December 27, 2005

Curds And Whey I Understand

Back in the breast pump days, on through the formula days, and now into the milk milk era, we've stuck pretty close to a 45 minute/1 hour time limit for the kid's milk. After a bottle or a cup had been sitting for that long, we'd throw it out, or if the kid wanted to [finally] finish it, we'd usually replace it.

[Actually, with formula, if she'd started and then stopped on a bottle, we'd usually just make a new one rather than put a "contaminated" dose back in the fridge.]

But when grandma saw me pouring out half a sippy cup of milk and refilling it over Thanksgiving, I got to hear about how they grew up drinking milk that was kept on the porch for days, in buckets, even. Room temperature was not the enemy of the people that it has become, apparently.

Now I wonder if I did the right thing throwing out the cup of milk [solids] I inadvertently left in the diaper bag over the weekend. Maybe I should've just given the kid a spoon.

"breast milk can be stored at room temperature for up to 10 hours."
But no more than four hours is better. [ivillage]


I stick with the four hour rule myself, and I've even gone to putting leftovers back in the fridge to use later, if it was only out for a short time. I haven't noticed any reactions from the little one, so I suspect 4+ hours out is totally fine.

Back in grandma's day the milk that they were getting was probably unpasteurized. This meant that it was not protected against the nasty bugs that could (infrequently) be harbored in milk. This is a larger potential problem in our age of modern factory farming, which is why it is damn near illegal for you to get your hands on unpasteurized milk unless you actually own a cow. In addition to killing off nasty bugs, pasteurization does a bang-up job at killing all of the non-toxic bacteria in milk as well (e.g. lactobacilli and other bits that would make her milk eventually turn into yogurt, etc.)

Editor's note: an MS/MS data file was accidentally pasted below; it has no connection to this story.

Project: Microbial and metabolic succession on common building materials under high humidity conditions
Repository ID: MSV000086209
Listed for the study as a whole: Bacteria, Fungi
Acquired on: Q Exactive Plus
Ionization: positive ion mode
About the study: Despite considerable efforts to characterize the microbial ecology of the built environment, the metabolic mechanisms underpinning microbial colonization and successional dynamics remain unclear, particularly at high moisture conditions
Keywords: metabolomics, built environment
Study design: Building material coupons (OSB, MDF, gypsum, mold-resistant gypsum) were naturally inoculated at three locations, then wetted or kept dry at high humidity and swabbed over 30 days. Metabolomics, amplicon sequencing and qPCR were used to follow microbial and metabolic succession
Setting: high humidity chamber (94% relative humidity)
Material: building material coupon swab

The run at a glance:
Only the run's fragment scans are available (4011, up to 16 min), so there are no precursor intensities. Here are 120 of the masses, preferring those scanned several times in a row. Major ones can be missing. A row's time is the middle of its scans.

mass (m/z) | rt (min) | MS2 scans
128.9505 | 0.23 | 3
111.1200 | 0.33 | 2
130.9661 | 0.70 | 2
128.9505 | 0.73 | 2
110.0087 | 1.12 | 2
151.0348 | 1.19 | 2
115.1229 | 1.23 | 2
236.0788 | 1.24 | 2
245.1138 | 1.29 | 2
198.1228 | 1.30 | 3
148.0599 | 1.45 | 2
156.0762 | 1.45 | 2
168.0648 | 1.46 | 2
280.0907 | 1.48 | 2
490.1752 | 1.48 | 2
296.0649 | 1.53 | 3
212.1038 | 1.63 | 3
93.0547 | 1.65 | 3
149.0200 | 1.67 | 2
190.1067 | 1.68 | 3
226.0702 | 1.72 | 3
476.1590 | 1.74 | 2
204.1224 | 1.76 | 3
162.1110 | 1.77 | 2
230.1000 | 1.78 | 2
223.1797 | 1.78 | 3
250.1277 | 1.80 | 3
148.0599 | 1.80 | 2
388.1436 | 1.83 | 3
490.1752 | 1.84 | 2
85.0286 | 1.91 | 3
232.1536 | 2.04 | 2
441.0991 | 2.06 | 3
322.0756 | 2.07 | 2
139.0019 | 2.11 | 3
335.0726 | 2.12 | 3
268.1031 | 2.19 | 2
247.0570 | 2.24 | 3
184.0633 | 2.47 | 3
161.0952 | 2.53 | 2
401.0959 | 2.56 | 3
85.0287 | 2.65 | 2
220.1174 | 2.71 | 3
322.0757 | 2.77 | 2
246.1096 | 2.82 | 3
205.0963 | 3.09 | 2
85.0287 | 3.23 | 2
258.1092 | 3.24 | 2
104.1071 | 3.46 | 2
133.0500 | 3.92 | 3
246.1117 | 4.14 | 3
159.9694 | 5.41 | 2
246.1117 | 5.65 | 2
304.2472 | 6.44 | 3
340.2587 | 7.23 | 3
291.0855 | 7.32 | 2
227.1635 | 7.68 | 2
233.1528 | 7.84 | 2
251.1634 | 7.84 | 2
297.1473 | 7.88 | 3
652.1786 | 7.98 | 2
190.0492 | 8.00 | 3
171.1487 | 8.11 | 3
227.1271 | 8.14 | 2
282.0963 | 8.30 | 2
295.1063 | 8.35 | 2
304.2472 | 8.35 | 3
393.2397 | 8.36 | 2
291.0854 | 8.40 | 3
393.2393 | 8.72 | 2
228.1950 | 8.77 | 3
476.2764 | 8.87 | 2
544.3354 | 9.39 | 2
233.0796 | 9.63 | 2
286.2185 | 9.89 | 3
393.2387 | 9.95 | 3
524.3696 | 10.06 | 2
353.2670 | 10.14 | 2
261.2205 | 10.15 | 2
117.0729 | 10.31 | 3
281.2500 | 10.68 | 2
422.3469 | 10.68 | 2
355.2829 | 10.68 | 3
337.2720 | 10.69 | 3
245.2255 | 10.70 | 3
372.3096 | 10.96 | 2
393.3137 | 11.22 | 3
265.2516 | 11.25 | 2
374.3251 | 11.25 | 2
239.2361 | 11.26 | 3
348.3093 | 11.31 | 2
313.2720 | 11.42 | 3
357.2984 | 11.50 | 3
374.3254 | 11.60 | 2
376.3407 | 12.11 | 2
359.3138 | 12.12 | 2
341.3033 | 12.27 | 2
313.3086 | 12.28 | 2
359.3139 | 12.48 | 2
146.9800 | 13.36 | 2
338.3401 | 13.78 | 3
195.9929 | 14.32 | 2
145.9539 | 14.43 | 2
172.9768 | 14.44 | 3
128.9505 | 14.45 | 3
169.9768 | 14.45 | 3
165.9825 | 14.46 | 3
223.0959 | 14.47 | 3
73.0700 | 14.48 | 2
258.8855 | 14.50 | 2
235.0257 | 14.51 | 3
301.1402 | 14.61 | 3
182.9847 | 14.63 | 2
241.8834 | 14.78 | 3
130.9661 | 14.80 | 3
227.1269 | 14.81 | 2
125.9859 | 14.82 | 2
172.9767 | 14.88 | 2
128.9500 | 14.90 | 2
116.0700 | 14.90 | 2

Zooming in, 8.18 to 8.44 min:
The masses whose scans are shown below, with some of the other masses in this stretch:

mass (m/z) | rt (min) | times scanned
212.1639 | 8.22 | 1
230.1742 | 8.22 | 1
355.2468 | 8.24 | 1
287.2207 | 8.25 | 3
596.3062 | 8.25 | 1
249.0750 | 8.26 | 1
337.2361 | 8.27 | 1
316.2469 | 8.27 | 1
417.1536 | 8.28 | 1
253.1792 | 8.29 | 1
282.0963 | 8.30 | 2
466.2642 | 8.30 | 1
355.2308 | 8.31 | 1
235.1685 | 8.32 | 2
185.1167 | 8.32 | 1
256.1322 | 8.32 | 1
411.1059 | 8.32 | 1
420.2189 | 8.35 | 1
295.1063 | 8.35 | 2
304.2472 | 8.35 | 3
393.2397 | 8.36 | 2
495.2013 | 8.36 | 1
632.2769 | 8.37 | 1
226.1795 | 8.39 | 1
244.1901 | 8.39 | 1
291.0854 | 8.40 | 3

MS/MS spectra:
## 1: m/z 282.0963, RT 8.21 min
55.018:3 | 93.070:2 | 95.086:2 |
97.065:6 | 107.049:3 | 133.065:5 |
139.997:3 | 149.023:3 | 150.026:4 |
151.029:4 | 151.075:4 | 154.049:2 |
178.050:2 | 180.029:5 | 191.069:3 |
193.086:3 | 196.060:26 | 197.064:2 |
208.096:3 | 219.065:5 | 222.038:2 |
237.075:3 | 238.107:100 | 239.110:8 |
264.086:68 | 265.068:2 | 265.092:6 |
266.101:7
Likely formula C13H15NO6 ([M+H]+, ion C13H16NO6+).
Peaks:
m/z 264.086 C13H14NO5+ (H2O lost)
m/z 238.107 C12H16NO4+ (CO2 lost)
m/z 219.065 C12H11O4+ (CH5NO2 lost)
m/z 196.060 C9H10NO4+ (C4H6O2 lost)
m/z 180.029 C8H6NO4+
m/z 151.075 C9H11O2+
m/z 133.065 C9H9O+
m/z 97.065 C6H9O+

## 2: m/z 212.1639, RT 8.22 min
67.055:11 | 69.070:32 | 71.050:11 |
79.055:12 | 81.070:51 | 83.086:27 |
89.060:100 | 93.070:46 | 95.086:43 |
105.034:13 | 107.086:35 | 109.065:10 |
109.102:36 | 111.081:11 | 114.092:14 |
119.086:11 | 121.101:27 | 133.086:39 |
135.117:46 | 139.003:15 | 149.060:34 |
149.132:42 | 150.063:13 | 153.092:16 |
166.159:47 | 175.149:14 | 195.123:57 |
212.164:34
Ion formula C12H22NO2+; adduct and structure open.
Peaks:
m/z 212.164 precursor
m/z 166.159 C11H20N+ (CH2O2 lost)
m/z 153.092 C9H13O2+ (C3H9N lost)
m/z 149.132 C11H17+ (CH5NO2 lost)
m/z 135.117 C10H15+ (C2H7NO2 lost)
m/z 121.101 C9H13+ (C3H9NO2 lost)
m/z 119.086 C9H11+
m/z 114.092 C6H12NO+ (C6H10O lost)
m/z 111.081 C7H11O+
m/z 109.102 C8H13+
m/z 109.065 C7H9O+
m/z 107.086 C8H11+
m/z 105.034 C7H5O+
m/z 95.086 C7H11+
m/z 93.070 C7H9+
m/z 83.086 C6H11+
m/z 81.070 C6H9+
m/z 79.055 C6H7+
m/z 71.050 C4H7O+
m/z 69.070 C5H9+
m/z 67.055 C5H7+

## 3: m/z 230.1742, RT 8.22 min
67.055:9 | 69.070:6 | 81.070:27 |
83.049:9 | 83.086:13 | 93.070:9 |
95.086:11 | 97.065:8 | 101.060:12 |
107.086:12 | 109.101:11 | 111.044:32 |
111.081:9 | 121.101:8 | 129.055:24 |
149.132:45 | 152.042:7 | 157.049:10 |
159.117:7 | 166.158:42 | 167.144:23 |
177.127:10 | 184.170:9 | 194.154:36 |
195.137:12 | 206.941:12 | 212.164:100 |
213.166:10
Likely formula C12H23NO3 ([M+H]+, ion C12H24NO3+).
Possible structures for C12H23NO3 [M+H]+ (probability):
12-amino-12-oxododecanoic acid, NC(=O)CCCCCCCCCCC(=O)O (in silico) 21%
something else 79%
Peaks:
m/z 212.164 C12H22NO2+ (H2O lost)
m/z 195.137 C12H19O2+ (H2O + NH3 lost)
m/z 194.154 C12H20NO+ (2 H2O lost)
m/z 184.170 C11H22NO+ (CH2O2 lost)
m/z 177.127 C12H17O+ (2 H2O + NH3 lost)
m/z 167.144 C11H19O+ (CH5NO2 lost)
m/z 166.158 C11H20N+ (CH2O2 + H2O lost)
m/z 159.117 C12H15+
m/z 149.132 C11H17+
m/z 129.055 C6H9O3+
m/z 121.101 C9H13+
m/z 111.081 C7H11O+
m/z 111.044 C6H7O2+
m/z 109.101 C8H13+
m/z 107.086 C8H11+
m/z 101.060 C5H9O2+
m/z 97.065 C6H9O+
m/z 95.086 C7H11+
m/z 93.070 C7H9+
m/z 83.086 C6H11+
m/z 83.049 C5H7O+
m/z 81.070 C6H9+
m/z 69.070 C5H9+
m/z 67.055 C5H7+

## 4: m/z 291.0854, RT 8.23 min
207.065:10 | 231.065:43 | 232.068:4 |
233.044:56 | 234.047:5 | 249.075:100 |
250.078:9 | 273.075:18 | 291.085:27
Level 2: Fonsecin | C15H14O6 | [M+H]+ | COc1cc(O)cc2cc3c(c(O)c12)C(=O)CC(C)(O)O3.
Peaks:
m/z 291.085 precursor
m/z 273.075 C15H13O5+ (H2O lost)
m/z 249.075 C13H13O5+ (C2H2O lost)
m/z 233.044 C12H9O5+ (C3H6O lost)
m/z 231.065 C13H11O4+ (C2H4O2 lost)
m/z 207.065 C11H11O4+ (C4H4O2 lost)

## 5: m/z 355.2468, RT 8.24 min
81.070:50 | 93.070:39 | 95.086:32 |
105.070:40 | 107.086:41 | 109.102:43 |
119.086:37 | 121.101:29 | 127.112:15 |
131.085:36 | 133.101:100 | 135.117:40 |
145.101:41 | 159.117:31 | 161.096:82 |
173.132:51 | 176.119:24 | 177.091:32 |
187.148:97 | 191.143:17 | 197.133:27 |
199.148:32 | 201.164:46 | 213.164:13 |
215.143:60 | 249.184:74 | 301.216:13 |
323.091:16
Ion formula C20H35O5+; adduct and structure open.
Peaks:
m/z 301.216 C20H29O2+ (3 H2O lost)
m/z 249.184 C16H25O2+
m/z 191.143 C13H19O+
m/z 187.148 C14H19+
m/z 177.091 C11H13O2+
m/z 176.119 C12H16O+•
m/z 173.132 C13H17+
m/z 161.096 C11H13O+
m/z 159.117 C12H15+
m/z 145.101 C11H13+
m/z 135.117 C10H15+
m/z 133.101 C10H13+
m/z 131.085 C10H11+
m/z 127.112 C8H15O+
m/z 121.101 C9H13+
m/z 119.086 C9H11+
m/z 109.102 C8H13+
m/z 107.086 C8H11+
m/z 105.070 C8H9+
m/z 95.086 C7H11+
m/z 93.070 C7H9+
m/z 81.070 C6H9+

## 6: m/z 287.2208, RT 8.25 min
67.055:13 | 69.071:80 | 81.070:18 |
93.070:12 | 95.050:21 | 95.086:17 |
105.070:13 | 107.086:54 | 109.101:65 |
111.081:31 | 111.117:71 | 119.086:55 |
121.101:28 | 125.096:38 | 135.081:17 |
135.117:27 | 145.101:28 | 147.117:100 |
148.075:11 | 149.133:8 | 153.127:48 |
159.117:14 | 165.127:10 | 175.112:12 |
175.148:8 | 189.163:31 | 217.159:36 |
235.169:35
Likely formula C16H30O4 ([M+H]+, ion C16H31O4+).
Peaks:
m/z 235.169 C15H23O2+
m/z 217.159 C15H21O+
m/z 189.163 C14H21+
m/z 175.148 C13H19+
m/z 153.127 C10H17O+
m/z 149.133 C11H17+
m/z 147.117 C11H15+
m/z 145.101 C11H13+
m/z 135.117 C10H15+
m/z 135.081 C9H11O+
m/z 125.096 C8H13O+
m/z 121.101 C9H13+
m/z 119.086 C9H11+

With the non-toxic bacteria killed off the milk is now an open growth medium for whatever happens to land on it. These new bacteria do not face any competition from exiting bacteria in the milk, which previously would do things like change the ph in the milk over time ("souring" it) and otherwise try to protect their turf against these new invaders.

You are better off dumping the milk, but are probably not taking a huge risk by not doing so.

Um, how old is Grandma? Pasteurization was created by Louis Pasteur in 1865, now granted it wasn't widely used until 1900. But even still, that would make disapproving Grandma at the kitchen sink 105yrs old? I think Grandma's attitude probably comes more from a depression era mentality where things just weren't considered as disposable as they are now. But back to the milk, I agree with Matt, 4+ is fine, I've given it to my kid with no adverse reactions.

[Grandma just asked me for your address; I suggest you lay low for a while. heh. She just turned 60 and grew up on a farm, so when I hear milk came in a bucket, I assume it was coming straight from the cow. As to that depression era thing, though, I grew up brainwashed into thinking that every square of toilet paper over three that I used was an unforgivable waste of resources. And long after free weekends and unlimited minutes, great grandma still hustles off the long distance calls as quickly as possible. -ed.]

I go with the four hour rule myself for most things, although with milk, formula and breast milk, I limited it to 2 hours at most.

Usually, the milk will go back into the fridge for one later use. If she still doesn't want it or doesn't finish the second time, then it goes.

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